Full-Color Direct Visualization of the Atrial Septum to Guide Transseptal Puncture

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Transseptal puncture is required for many interventional procedures but has a serious complication rate of ∼1%—primarily related to misidentification of the fossa ovalis resulting in inadvertent puncture of other cardiac structures. We investigated the utility of a full color visualization catheter to correctly position and guide transseptal puncture of the fossa ovalis.

Methods and Results

Transseptal puncture and left atrial cannulation were performed after visualization of the atrial septum and fossa ovalis with the visualization catheter (IRIS, Voyage Medical Inc.) on six swine. For each animal, the transseptal puncture was performed twice and the catheter was examined for clot after each puncture. The 12 transseptal punctures required 6.8 ± 3.6 minutes procedural time and 300 ± 94 mL of fluid administered per procedure (i.e., two punctures). IRIS visualization of the atrial septum correlated well with postmortem examination of the atrial septum. In the three animals in which a patent foramen ovale was present (as confirmed by pathological examination), it was also correctly identified by in vivo visualization using the IRIS catheter.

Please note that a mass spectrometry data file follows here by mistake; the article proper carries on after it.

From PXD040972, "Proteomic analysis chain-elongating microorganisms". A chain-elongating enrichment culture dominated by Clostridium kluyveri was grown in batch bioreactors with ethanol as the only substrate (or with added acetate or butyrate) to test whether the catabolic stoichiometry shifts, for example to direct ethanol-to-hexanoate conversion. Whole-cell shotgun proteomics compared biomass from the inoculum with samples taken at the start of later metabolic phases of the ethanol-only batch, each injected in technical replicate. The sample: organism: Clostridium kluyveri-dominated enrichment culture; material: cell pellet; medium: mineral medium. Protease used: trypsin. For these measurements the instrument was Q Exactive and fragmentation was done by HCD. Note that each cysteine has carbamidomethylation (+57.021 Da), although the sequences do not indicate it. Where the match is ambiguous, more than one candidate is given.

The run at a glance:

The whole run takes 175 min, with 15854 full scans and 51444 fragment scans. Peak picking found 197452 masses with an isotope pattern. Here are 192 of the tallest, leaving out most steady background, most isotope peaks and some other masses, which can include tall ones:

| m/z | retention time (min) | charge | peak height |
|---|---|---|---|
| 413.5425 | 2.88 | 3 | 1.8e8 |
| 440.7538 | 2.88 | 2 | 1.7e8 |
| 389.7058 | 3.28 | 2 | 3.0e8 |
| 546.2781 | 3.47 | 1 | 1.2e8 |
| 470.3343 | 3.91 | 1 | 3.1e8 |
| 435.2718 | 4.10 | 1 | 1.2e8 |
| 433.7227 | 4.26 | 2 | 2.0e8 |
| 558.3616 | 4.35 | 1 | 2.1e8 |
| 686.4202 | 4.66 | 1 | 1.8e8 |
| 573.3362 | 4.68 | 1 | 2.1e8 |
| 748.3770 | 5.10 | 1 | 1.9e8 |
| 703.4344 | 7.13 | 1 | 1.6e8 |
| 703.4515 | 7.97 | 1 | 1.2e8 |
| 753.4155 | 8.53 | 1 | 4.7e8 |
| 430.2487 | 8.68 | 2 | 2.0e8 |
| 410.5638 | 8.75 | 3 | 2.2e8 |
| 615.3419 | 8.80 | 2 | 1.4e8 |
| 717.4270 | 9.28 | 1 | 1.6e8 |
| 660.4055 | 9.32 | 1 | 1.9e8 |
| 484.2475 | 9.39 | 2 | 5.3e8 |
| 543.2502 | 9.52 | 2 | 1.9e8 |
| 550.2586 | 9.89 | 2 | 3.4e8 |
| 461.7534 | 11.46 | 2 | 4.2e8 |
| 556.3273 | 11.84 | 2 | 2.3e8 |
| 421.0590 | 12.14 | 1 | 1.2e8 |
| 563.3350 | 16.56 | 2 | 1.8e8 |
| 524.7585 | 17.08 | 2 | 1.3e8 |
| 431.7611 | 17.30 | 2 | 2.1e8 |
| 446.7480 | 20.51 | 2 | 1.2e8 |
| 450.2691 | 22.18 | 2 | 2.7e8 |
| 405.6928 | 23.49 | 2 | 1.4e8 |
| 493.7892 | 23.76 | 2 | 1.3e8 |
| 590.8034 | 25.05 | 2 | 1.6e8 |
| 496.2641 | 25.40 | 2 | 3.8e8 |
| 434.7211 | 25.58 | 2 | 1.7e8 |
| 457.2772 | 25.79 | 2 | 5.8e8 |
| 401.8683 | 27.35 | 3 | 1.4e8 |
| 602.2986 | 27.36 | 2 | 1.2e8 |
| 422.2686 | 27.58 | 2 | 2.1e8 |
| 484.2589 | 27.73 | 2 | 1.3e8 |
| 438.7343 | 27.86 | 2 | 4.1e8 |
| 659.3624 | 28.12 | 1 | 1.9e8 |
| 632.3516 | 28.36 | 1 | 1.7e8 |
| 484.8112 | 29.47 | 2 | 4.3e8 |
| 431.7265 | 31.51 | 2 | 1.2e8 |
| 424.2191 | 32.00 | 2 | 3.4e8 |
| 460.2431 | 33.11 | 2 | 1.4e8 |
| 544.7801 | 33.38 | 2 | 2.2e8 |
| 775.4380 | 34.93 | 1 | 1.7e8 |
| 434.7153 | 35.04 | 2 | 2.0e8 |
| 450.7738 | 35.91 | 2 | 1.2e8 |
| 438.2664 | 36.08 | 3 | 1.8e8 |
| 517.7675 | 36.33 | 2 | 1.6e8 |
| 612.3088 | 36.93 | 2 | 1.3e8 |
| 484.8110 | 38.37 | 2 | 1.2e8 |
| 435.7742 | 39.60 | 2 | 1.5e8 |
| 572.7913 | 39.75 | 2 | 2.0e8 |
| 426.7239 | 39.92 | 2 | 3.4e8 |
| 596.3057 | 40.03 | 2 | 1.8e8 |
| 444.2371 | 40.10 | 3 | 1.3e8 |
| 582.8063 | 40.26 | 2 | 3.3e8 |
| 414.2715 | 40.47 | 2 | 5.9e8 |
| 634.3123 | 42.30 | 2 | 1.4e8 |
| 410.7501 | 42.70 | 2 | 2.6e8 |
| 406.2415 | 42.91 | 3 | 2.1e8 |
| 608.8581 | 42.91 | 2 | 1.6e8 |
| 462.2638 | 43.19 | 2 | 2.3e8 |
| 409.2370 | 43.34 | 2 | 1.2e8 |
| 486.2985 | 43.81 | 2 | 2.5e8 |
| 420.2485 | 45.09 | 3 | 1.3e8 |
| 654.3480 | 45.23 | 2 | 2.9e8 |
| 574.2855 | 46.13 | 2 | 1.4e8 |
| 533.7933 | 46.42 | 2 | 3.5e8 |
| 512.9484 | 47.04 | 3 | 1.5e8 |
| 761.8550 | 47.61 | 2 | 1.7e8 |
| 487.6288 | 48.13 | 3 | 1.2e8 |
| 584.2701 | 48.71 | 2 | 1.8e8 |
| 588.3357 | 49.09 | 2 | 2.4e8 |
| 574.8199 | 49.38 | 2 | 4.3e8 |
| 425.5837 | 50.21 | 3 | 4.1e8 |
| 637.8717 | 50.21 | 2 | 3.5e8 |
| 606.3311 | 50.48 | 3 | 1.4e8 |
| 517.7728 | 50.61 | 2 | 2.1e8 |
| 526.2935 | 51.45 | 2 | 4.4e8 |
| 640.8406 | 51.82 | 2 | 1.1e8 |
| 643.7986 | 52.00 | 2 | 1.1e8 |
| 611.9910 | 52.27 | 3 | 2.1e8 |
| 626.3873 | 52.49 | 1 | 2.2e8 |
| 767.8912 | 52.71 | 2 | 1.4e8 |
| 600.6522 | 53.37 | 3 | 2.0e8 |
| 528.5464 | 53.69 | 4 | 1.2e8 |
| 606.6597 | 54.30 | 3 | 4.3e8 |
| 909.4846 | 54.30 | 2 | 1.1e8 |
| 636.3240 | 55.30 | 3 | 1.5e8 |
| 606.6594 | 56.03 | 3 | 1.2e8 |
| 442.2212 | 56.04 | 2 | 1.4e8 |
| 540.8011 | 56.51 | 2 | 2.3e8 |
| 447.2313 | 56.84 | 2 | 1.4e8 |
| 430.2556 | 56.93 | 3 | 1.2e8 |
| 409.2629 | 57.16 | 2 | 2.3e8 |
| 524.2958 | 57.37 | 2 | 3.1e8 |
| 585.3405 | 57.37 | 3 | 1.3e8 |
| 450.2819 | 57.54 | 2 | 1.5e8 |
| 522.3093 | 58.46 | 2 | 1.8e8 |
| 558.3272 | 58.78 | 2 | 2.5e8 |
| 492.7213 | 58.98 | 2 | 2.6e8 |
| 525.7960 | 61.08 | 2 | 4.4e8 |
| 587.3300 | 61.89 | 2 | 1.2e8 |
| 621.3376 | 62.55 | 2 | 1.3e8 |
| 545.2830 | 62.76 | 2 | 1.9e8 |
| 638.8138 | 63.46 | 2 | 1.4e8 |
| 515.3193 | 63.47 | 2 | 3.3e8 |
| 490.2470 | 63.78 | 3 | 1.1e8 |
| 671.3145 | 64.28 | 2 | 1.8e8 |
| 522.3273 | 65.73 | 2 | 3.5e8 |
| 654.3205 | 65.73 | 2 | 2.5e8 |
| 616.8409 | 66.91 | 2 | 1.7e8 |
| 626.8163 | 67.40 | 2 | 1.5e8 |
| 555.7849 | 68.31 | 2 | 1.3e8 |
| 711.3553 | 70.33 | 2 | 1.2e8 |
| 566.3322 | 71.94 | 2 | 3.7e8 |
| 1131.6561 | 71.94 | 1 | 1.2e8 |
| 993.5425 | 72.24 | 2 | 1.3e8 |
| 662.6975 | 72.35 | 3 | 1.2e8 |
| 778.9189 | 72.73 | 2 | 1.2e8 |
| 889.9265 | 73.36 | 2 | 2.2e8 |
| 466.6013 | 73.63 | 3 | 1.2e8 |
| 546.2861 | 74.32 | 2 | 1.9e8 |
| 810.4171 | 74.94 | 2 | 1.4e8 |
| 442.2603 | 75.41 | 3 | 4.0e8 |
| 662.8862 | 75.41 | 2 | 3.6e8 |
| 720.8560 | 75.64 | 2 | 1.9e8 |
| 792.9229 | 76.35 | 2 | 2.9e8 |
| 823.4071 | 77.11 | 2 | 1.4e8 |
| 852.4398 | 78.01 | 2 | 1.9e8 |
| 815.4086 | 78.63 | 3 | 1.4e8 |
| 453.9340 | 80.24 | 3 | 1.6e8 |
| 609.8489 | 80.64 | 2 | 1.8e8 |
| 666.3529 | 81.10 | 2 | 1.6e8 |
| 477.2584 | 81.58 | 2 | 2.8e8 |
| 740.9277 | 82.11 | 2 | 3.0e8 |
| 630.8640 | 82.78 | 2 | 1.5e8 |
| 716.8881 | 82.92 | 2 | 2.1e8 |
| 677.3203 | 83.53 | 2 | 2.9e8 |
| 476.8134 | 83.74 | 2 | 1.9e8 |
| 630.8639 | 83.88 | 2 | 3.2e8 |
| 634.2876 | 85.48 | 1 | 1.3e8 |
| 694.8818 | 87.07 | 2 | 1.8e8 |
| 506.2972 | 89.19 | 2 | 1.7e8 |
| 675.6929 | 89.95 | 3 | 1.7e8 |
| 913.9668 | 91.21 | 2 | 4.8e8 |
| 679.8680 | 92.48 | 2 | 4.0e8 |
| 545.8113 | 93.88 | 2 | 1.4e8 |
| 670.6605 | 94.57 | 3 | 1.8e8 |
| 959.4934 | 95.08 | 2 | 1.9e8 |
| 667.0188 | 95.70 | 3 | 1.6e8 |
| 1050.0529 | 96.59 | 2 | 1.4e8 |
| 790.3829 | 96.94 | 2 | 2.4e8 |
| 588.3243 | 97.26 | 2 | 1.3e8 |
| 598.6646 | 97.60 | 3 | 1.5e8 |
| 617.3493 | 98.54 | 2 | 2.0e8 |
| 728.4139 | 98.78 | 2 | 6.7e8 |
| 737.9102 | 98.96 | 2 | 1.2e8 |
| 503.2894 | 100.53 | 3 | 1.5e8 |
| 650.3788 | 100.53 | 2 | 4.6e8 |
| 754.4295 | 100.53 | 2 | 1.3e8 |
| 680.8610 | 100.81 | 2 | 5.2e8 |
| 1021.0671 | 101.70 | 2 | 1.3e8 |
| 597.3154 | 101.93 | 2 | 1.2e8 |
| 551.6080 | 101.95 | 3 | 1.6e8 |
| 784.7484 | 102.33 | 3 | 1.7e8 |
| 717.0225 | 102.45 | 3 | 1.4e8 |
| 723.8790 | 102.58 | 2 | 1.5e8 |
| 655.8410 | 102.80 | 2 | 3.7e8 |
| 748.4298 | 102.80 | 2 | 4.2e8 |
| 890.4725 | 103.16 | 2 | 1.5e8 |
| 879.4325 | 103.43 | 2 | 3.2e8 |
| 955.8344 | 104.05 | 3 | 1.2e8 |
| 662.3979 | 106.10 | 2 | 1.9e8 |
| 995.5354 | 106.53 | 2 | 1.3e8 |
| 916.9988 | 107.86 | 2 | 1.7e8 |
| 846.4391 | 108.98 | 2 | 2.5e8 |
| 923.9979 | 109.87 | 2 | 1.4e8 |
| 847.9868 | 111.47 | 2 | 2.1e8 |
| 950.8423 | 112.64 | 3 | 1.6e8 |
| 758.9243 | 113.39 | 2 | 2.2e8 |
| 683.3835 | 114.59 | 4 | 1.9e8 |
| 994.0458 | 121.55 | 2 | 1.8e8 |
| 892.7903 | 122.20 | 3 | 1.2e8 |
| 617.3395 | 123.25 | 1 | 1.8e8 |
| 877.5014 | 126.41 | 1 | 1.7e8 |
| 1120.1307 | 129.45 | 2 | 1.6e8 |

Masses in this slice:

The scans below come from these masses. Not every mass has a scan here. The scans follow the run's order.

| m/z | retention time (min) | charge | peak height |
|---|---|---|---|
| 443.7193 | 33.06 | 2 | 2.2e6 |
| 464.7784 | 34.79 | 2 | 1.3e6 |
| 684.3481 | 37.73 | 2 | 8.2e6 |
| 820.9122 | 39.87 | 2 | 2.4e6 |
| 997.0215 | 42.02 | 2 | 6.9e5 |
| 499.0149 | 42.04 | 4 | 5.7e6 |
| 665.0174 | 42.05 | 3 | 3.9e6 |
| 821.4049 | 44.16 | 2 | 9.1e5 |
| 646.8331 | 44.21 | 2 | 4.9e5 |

The IRIS catheter allows direct in vivo visualization of the interatrial septum to guide transseptal puncture of previous punctures.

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